Indeed, the website operator - unlike in the decision regarding the "Facebook fan page" - is not actively involved in the parameterization of the plug-in ("Facebook Like" button). It is sufficient, however, that the website operator participates in the parameterization by deliberately integrating the plugin on their website. Therefore, merely the integration is deemed (co-)decision-making on the means of data processing.
The common purpose of Facebook Ireland and the website operator is also apparent. Although there is no identical commercial use of personal information, Facebook Ireland and the website operator have pursued general commercial (advertising) purposes that complement each other. That alone is sufficient for the Advocate General to affirm the common definition of the purpose.
Limiting joint controllership to individual stages of processing
However, as a corrective measure to the mere integration of a plug-in being grounds for the assumption of joint controllership, the Advocate General limits joint controllership to the data-processing operations in which the website operator actually contributes to the decision on the means and purposes of data processing.
In the specific case, these are (only) the data collection and transmission to Facebook Ireland. All downstream data processing by Facebook Ireland is the sole responsibility of the same. The website operator is therefore not a controller of the entire chain of all data processing.
The Advocate General confirms in his Concluding Opinion what many feared after the "Facebook Fanpage" decision: The threshold for assuming joint controllership is low. All it takes is the integration of a third-party plug-in on a website that collects and transmits personal information. If the ECJ agrees with the Concluding Opinion of the Advocate General in its ruling, which is generally to be expected, joint controllership will not only apply when integrating a "Facebook Like" button. According to the Advocate General, the integration of other social media plugins (e.g., Xing, Twitter, Instagram, etc.) is likely to trigger joint controllership of the website operator together with the respective plug-in provider as well. However, it is not only so-called social plug-ins that are affected. In the case of website analysis tools and other third-party data-mining tools and content, the question of whether or not they trigger joint controllership will arise in the future well, since providers of such tools typically use the collected data for commercial purposes as well.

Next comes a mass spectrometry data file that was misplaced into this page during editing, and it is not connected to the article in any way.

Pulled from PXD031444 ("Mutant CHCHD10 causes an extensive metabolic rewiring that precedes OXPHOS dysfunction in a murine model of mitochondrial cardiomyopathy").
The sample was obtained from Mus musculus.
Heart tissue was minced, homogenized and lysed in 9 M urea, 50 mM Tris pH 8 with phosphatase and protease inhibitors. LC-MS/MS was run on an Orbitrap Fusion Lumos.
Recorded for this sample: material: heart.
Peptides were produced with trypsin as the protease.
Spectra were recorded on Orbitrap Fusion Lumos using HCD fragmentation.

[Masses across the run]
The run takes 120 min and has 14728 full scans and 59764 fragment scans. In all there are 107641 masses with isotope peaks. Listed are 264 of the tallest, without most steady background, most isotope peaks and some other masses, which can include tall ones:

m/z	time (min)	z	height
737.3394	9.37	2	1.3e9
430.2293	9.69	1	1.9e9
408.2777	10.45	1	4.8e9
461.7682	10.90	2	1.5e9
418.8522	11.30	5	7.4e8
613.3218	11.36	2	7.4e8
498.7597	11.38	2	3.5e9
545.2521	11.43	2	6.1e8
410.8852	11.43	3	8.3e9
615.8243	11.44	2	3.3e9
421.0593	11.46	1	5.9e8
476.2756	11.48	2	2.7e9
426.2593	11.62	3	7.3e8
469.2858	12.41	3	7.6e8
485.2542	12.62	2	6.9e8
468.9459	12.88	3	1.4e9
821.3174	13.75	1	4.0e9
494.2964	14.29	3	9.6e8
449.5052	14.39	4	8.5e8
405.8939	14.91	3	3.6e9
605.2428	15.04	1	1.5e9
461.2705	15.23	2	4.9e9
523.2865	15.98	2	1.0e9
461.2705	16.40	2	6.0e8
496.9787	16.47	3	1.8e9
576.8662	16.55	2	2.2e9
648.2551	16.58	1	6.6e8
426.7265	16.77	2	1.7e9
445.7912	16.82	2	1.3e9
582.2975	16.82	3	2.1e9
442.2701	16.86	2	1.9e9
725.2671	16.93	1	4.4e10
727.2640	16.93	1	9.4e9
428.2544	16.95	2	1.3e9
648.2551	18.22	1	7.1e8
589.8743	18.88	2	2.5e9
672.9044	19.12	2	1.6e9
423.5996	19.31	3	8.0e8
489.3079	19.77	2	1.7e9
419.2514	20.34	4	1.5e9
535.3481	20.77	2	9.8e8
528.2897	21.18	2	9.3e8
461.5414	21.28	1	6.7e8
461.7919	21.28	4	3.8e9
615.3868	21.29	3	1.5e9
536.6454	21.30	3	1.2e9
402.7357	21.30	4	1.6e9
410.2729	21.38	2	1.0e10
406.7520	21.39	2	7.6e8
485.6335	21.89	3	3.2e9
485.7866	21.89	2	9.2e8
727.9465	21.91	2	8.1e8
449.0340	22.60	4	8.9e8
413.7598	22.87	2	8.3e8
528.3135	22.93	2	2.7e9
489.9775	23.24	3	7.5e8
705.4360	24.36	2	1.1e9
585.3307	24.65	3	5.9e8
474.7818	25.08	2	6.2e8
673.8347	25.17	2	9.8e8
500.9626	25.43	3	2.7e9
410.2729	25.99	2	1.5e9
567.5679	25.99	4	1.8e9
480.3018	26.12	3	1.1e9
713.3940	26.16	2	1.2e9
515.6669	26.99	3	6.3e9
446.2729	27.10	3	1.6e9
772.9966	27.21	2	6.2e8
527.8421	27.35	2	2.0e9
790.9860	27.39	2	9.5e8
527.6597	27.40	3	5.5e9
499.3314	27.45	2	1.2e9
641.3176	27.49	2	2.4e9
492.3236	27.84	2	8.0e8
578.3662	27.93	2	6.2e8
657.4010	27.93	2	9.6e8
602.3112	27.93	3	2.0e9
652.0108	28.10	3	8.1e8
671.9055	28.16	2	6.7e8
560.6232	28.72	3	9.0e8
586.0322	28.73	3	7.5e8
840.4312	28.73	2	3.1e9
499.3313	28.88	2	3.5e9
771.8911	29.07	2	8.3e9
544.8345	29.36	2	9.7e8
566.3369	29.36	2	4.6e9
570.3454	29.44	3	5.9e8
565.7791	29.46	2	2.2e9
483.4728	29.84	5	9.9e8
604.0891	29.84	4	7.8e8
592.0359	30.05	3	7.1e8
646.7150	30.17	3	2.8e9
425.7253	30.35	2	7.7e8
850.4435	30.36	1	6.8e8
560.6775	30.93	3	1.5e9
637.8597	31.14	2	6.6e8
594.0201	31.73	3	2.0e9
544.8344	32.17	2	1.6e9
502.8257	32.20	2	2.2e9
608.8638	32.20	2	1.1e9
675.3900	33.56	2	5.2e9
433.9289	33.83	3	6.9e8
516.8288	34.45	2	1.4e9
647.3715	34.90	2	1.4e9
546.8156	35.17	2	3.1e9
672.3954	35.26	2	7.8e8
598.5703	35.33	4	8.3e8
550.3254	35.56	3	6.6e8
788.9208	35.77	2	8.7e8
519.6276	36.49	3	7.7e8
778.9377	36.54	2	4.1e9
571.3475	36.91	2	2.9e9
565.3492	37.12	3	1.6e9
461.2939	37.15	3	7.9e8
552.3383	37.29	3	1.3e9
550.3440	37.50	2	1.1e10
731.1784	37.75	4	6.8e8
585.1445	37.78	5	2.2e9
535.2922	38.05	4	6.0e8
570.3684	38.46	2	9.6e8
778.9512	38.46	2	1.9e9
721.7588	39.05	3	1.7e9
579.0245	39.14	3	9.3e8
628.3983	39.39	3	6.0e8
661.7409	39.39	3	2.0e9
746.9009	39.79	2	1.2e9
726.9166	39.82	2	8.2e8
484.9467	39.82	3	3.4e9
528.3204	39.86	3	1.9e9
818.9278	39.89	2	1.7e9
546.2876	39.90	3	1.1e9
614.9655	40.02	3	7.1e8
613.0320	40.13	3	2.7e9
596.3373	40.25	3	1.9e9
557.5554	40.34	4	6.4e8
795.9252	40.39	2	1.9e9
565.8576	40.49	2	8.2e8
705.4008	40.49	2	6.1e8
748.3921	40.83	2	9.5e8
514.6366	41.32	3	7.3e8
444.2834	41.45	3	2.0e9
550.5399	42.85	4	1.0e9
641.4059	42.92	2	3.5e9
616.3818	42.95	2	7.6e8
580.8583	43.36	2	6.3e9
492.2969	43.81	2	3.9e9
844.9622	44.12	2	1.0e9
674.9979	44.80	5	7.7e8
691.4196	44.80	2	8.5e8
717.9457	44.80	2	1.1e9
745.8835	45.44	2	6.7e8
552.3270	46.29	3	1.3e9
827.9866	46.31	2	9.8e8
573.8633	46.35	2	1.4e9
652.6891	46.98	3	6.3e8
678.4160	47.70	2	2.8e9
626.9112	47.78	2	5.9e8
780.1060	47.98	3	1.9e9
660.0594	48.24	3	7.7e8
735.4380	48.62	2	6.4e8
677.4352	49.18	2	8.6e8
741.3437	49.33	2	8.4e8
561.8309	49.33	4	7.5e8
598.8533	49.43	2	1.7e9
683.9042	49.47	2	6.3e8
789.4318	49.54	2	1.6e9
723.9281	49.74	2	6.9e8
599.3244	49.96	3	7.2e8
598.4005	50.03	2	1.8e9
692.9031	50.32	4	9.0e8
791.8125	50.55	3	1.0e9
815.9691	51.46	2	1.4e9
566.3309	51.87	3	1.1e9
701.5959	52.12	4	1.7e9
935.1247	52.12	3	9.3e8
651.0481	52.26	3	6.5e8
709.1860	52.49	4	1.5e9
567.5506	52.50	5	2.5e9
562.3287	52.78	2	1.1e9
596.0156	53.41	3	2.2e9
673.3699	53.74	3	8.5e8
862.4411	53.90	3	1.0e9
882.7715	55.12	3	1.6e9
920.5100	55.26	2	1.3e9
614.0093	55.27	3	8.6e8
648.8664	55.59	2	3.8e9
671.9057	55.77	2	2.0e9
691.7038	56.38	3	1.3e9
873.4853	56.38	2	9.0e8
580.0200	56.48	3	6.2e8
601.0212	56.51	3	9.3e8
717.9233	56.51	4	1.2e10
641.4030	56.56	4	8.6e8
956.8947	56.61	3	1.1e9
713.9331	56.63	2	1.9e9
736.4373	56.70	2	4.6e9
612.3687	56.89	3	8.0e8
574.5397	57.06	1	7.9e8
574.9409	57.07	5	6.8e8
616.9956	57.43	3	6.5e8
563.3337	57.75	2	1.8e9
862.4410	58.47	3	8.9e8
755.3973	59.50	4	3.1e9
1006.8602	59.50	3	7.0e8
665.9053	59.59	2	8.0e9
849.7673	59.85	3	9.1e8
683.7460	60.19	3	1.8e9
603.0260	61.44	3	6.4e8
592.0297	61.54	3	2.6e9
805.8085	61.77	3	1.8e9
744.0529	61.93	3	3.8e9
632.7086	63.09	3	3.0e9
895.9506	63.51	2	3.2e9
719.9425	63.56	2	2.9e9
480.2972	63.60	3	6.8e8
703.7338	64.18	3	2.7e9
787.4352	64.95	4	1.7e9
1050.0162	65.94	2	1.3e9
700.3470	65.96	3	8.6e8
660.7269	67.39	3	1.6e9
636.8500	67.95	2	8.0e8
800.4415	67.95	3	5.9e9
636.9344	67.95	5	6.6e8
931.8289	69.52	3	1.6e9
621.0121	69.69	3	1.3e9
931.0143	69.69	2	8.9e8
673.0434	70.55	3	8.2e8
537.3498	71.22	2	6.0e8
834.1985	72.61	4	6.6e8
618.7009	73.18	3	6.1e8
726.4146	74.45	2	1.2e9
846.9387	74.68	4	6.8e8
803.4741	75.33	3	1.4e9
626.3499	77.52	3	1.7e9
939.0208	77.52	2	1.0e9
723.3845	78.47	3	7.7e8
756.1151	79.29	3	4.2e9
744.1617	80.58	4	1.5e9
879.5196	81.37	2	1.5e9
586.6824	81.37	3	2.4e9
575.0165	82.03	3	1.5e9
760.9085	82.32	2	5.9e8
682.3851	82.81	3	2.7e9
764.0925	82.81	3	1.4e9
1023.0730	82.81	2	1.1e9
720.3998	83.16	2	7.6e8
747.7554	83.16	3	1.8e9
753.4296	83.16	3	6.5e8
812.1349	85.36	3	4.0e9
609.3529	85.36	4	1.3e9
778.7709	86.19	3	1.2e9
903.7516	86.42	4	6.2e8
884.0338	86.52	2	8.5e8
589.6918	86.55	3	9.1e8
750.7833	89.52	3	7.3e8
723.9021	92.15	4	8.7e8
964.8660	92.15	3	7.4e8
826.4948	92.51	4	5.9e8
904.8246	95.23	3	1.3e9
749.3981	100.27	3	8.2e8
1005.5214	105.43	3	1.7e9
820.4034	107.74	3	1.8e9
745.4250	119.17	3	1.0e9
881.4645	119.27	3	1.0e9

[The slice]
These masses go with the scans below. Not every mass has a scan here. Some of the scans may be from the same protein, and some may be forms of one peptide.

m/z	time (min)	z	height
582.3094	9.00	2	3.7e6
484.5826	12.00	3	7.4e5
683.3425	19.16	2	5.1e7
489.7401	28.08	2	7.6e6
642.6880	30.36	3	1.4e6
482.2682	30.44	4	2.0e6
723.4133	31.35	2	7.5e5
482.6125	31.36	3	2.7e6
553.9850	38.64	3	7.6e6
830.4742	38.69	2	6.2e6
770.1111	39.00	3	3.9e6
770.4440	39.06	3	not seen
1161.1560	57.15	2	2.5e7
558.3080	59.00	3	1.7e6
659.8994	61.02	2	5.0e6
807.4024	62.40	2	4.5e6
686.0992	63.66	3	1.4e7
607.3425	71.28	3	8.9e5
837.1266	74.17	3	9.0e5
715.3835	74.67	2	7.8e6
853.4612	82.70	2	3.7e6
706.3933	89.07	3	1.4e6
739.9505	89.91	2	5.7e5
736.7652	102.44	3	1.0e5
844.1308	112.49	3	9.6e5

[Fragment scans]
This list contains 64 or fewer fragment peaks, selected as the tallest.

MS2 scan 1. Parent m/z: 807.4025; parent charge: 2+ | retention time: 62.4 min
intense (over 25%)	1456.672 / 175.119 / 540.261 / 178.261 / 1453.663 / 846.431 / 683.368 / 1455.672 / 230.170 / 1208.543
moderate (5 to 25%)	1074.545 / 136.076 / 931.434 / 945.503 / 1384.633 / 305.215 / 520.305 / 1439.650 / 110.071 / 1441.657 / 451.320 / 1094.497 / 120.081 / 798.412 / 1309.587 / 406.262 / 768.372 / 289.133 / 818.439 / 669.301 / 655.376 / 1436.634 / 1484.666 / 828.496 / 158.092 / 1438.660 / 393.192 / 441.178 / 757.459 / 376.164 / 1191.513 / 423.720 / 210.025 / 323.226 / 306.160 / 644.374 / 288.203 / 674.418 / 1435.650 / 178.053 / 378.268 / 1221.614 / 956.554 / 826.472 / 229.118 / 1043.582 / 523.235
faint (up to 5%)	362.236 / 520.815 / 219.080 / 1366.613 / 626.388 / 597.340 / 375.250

If the ECJ agrees with the Advocate General's Concluding Opinion, then companies must review thoroughly whether there is joint controllership before integrating plug-ins and other third-party tools and content on their website. If this question is answered in the affirmative, it remains to be determined for which specific phases of data processing joint controllership exists.
First and foremost, in order to avoid the risk of fines, companies must ensure that there is a sufficient legal basis for data processing via the integrated tool (in particular, consent). An agreement regarding joint controllership is to be concluded with the provider of the plug-in or tool, and the substance of the agreement must be accessible to the data subjects (users). Should the ECJ decide as the Advocate General envisages, it can be expected that corresponding standard agreements will be made available by the major providers (e.g., Facebook).
The content of this article is intended to provide a general guide to the subject matter. Specialist advice should be sought about your specific circumstances.